Aakar Patel | Transparency in Modi era? CAG’s working shows it remains opaque

The Asian Age.  | Aakar Patel

Opinion, Columnists

It is hard to reconcile these words with the actual actions of Mr Modi and his government on vital issues where opacity was promoted.

Prime Minister Narendra Modi. (PTI Photo)

The CAG is the supreme audit institution of India and is expected to promote financial accountability and transparency in the affairs of the audited entities”, the Comptroller and Auditor-General of India said in its 2019-20 performance report.

But Prime Minister Narendra Modi’s stranglehold on institutions has showed in the decay at the government’s internal watchdog: the CAG has stopped functioning effectively. The total number of CAG reports relating to Union government ministries and departments came down from 55 in 2015 to 14 in 2020, a fall of 75 per cent. The fall was sequential: going from 55 to 42, 45, 23, 21 and 14.

Defence audit reports went from seven in 2017 to zero in 2020. This was the same body that had done much to undo the Manmohan Singh government’s reputation through its several strong reports, including on the 2G auction, coal block auction and the Commonwealth Games.

So, what has been happening on this front in recent times? Where people inside it attempt to make it function independently, they are punished. A few weeks ago, in the Monsoon Session of Parliament, 12 CAG reports were presented to the people’s representatives. Days later, CAG officers who were responsible for the audits that revealed corruption were transferred.

One of those transferred was Dattaprasad Suryakant Shirsat, who was in charge of the performance audit of the Ayushman Bharat-Pradhan Mantri Jan Arogya Yojana. He had audited 964 hospitals in 161 districts of all 28 states, and found that in 2.25 lakh cases, the date of the “surgery” was shown to be later than the date of discharge. More than 1.79 lakh such cases were found in Maharashtra, for which the claimed amount was over `300 crore. A web portal, which broke this story, reported that lakhs of claims continued to be made for people who were deceased. The audit also found 1.57 lakh instances of duplicated beneficiaries.

Atoorva Sinha, who had audited highway projects, was transferred after his report found overrun costs in the Dwarka Expressway project. The report said a change to elevate a portion of the pushed-up costs to `250 crore per kilometre as against the cost of `18 crore was approved by the Cabinet Committee on Economic Affairs.

The Opposition tries to raise these issues, but is not able to get the government to accept any wrongdoing, much less to take action. The media, as we know, has no interest in holding the government to account. It is the Opposition and civil society who are the primary targets of their coverage. Readers might be interested to know how the CAG was subverted from within.

The CAG is Girish Murmu, a Gujarat cadre officer who is so loyal to Mr Modi that, in the past, he has been caught on tape intimidating senior officials from testifying against his boss.

Former DGP of Gujarat R.B. Sreekumar, who headed the State Intelligence Bureau from April 9, 2002 to September 17, 2002, in an affidavit to the Nanavati Commission probing the Godhra riots, said that Mr Murmu “tutored, intimidated, forced and pressured” him to depose in favour of Mr Modi. Mr Murmu was then the principal secretary to Mr Modi, who was the chief minister of Gujarat.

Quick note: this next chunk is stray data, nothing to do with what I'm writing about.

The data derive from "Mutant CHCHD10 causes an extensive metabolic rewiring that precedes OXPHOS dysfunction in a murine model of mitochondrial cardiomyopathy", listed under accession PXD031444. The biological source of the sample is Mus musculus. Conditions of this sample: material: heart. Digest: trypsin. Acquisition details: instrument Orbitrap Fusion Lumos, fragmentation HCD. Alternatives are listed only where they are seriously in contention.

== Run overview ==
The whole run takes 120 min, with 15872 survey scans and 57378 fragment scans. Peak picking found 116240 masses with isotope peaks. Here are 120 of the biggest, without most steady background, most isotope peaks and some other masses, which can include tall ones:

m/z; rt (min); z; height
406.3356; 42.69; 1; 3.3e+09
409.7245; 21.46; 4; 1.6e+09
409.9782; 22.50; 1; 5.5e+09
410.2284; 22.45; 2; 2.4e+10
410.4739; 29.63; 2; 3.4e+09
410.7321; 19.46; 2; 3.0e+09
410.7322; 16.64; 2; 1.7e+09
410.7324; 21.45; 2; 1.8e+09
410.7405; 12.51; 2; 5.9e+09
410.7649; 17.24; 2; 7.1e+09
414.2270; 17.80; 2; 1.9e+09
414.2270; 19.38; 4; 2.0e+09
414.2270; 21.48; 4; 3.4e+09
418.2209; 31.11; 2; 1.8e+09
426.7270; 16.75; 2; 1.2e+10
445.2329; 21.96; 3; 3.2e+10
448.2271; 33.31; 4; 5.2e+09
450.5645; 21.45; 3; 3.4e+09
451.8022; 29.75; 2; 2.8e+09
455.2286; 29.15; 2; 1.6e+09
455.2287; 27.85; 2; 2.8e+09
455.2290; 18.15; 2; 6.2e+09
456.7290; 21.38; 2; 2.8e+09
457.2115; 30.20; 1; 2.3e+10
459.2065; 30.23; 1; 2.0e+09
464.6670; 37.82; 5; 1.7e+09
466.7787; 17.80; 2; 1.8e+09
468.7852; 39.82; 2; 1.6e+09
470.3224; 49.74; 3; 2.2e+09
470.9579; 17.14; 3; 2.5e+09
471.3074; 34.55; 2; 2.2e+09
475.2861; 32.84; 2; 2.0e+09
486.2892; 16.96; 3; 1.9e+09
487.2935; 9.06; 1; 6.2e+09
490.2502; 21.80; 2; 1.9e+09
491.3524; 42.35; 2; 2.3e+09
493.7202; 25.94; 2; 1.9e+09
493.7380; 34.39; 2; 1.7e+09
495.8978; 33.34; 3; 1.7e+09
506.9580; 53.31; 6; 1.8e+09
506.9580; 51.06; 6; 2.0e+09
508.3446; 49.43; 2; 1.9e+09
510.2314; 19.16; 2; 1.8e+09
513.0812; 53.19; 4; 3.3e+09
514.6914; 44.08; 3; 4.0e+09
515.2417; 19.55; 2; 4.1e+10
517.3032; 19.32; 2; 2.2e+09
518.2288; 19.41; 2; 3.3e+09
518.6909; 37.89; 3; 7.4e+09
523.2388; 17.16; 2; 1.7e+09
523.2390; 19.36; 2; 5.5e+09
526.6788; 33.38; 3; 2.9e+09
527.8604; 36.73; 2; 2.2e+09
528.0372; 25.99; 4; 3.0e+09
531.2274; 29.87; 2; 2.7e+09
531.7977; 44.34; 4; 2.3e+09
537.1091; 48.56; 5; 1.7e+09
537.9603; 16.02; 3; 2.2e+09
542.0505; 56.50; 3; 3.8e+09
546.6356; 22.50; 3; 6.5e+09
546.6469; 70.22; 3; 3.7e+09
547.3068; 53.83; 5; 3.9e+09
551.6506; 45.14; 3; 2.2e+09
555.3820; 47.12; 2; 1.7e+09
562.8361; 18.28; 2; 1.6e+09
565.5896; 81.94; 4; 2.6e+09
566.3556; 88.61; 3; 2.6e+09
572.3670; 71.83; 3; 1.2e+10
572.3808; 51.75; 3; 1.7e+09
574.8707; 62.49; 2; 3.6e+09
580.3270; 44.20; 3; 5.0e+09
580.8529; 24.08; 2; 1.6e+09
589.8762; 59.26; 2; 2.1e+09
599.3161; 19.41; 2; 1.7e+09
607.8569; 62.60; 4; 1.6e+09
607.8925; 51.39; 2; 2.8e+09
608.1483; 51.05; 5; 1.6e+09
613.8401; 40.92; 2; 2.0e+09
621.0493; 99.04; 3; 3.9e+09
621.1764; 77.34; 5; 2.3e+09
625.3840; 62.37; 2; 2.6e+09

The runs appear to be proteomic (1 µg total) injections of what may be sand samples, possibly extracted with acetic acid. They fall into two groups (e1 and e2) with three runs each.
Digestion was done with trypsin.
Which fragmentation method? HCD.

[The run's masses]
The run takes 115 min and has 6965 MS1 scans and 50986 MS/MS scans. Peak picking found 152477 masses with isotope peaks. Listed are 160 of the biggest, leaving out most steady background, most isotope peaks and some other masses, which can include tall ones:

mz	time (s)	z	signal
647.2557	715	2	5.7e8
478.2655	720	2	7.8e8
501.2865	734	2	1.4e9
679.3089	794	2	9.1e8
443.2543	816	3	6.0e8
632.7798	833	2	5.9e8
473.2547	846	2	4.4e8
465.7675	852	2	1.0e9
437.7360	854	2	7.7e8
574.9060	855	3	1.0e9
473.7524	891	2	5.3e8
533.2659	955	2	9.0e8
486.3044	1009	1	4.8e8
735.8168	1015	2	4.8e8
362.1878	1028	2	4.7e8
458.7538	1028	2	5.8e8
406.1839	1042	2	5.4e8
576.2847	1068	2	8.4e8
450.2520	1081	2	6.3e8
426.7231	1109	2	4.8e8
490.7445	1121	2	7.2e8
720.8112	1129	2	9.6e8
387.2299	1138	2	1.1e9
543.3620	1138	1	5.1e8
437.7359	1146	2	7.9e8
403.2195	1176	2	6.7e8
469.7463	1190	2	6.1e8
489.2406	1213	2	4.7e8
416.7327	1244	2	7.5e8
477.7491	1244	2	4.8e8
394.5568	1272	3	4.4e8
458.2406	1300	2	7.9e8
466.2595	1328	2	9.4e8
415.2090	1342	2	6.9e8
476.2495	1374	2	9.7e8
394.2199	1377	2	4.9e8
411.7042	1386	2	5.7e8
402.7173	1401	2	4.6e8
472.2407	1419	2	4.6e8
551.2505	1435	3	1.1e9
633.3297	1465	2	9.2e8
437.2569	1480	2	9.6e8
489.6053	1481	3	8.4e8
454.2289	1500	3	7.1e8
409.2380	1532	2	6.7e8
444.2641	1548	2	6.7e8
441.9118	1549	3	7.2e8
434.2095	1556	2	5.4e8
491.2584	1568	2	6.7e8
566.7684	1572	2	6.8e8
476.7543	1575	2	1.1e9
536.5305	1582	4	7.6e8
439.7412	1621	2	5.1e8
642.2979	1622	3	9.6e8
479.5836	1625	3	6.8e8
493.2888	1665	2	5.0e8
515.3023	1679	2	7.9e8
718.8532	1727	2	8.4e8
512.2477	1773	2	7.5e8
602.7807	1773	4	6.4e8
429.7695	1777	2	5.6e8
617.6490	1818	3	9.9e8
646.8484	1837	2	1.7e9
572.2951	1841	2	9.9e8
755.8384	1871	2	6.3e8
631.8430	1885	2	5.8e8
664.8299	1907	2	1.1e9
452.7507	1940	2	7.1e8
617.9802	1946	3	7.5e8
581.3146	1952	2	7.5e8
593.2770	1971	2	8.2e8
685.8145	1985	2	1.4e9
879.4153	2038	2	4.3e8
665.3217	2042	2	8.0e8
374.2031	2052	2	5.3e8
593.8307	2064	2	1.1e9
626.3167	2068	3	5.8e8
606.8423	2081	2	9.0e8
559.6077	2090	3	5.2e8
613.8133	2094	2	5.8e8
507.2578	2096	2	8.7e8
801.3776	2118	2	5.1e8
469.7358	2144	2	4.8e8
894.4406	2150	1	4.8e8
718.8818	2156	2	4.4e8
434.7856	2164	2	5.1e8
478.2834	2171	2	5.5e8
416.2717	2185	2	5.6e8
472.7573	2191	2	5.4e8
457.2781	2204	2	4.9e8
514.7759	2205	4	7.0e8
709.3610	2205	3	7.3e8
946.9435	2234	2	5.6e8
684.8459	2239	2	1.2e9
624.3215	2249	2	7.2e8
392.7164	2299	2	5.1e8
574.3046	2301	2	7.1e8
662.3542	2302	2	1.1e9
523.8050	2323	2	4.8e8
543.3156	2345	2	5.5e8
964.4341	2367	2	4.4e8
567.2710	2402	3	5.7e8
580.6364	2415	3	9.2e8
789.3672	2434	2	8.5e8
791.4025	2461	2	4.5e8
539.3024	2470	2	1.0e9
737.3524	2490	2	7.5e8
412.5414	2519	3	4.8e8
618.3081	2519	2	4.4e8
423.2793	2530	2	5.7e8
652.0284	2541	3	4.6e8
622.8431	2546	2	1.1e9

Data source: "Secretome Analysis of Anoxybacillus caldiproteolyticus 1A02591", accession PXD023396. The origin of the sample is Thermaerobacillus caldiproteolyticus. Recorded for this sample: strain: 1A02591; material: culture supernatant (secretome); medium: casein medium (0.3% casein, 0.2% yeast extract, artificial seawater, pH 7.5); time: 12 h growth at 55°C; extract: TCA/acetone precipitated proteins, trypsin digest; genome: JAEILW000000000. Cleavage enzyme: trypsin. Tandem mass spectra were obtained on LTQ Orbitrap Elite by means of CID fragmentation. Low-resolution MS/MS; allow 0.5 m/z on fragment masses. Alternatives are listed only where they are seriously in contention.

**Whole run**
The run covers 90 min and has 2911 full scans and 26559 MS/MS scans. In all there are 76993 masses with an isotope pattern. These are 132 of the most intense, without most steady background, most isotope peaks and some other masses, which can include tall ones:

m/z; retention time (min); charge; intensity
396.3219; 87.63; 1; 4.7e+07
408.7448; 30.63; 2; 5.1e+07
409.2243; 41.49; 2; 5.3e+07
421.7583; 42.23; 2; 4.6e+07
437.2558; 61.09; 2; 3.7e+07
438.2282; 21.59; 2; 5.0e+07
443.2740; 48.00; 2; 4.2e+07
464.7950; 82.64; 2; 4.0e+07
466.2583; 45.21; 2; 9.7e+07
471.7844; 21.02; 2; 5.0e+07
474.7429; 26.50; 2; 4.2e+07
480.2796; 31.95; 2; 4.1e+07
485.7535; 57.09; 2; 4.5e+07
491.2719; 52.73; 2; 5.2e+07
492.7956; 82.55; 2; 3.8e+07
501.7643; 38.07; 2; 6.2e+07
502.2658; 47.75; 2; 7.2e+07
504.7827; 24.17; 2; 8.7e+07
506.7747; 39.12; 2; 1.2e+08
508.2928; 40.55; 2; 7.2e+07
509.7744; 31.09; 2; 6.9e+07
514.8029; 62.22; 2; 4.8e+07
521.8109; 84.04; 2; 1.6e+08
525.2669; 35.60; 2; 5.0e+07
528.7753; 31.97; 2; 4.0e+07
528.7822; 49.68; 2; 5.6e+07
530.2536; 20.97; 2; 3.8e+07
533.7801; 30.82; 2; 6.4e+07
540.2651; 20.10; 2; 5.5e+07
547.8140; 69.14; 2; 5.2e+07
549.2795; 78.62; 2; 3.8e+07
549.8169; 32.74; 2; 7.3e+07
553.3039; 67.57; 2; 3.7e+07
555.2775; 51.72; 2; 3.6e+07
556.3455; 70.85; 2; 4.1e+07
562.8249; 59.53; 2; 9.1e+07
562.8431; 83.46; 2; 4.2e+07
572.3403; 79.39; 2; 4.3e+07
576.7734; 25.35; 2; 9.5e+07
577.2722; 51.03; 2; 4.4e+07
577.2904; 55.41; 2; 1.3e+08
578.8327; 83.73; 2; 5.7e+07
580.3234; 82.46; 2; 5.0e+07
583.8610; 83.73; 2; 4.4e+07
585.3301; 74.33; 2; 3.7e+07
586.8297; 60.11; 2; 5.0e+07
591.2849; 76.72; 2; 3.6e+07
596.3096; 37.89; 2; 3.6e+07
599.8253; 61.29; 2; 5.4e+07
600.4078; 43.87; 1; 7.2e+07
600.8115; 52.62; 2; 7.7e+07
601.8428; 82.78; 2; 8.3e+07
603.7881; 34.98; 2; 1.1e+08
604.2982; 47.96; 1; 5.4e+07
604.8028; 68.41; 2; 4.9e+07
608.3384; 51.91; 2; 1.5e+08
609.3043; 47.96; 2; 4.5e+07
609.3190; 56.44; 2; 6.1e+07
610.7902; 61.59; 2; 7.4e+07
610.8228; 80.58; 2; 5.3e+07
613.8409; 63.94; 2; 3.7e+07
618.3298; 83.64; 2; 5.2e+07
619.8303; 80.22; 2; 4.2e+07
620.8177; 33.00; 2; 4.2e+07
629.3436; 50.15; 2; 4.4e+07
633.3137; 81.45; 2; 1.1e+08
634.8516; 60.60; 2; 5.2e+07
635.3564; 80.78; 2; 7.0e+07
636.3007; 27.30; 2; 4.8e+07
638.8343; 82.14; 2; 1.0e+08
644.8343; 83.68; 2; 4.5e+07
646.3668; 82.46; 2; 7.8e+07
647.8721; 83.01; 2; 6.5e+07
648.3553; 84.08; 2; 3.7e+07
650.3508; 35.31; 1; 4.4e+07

Mr Sreekumar named another bureaucrat who was also present at the meeting and said he was told not to give his deposition in such a way that “more names would be opened up, leading to their summoning for cross-examination… I was also threatened that if I gave a statement contrary to the government's interests, I will be declared a hostile witness and dealt with suitably later. I told them that I would depose before the commission as per the statutory requirements and will not suppress the truth, because that would be an act of perjury”.

Mr Murmu had been “authorised and entrusted with the task of tutoring and briefing government officials deposing before the Nanavati Commission by the highest authorities of the government and home department”, and that “such a posture by Shri Murmu is possible only if he has the specific support and clearance from the higher authorities in the government: the hon’ble home minister/the hon'ble chief minister”.

Mr Modi made him the governor of Jammu and Kashmir and then the CAG. The government’s website, pmindia.gov.in, has a section on transparency which reads: “Prime Minister Narendra Modi firmly believes that transparency and accountability are the two cornerstones of any pro-people government… Transparency and accountability not only connect the people closer to the government but also make them equal and integral part of the decision-making process”.

It is hard to reconcile these words with the actual actions of Mr Modi and his government on vital issues where opacity was preferred and promoted. This entire section, headlined “Quest for transparency” on the PM's site, has only 184 words and reads as if they were strung together by someone with little intellectual capacity: “Rules and policies were not framed in AC chambers but among the people”, it says. “Draft policies were put online for people to give their feedback and suggestions” — is apparently an instance of transparency.

It states that Mr Modi’s “strong resolve to transparency backed by the manner in which he put this commitment to practice indicates an era of open, transparent and people-centric government for the people of India”. No, it doesn’t. The Narendra Modi years have been as opaque, and in many ways even more so, as those of any government before him.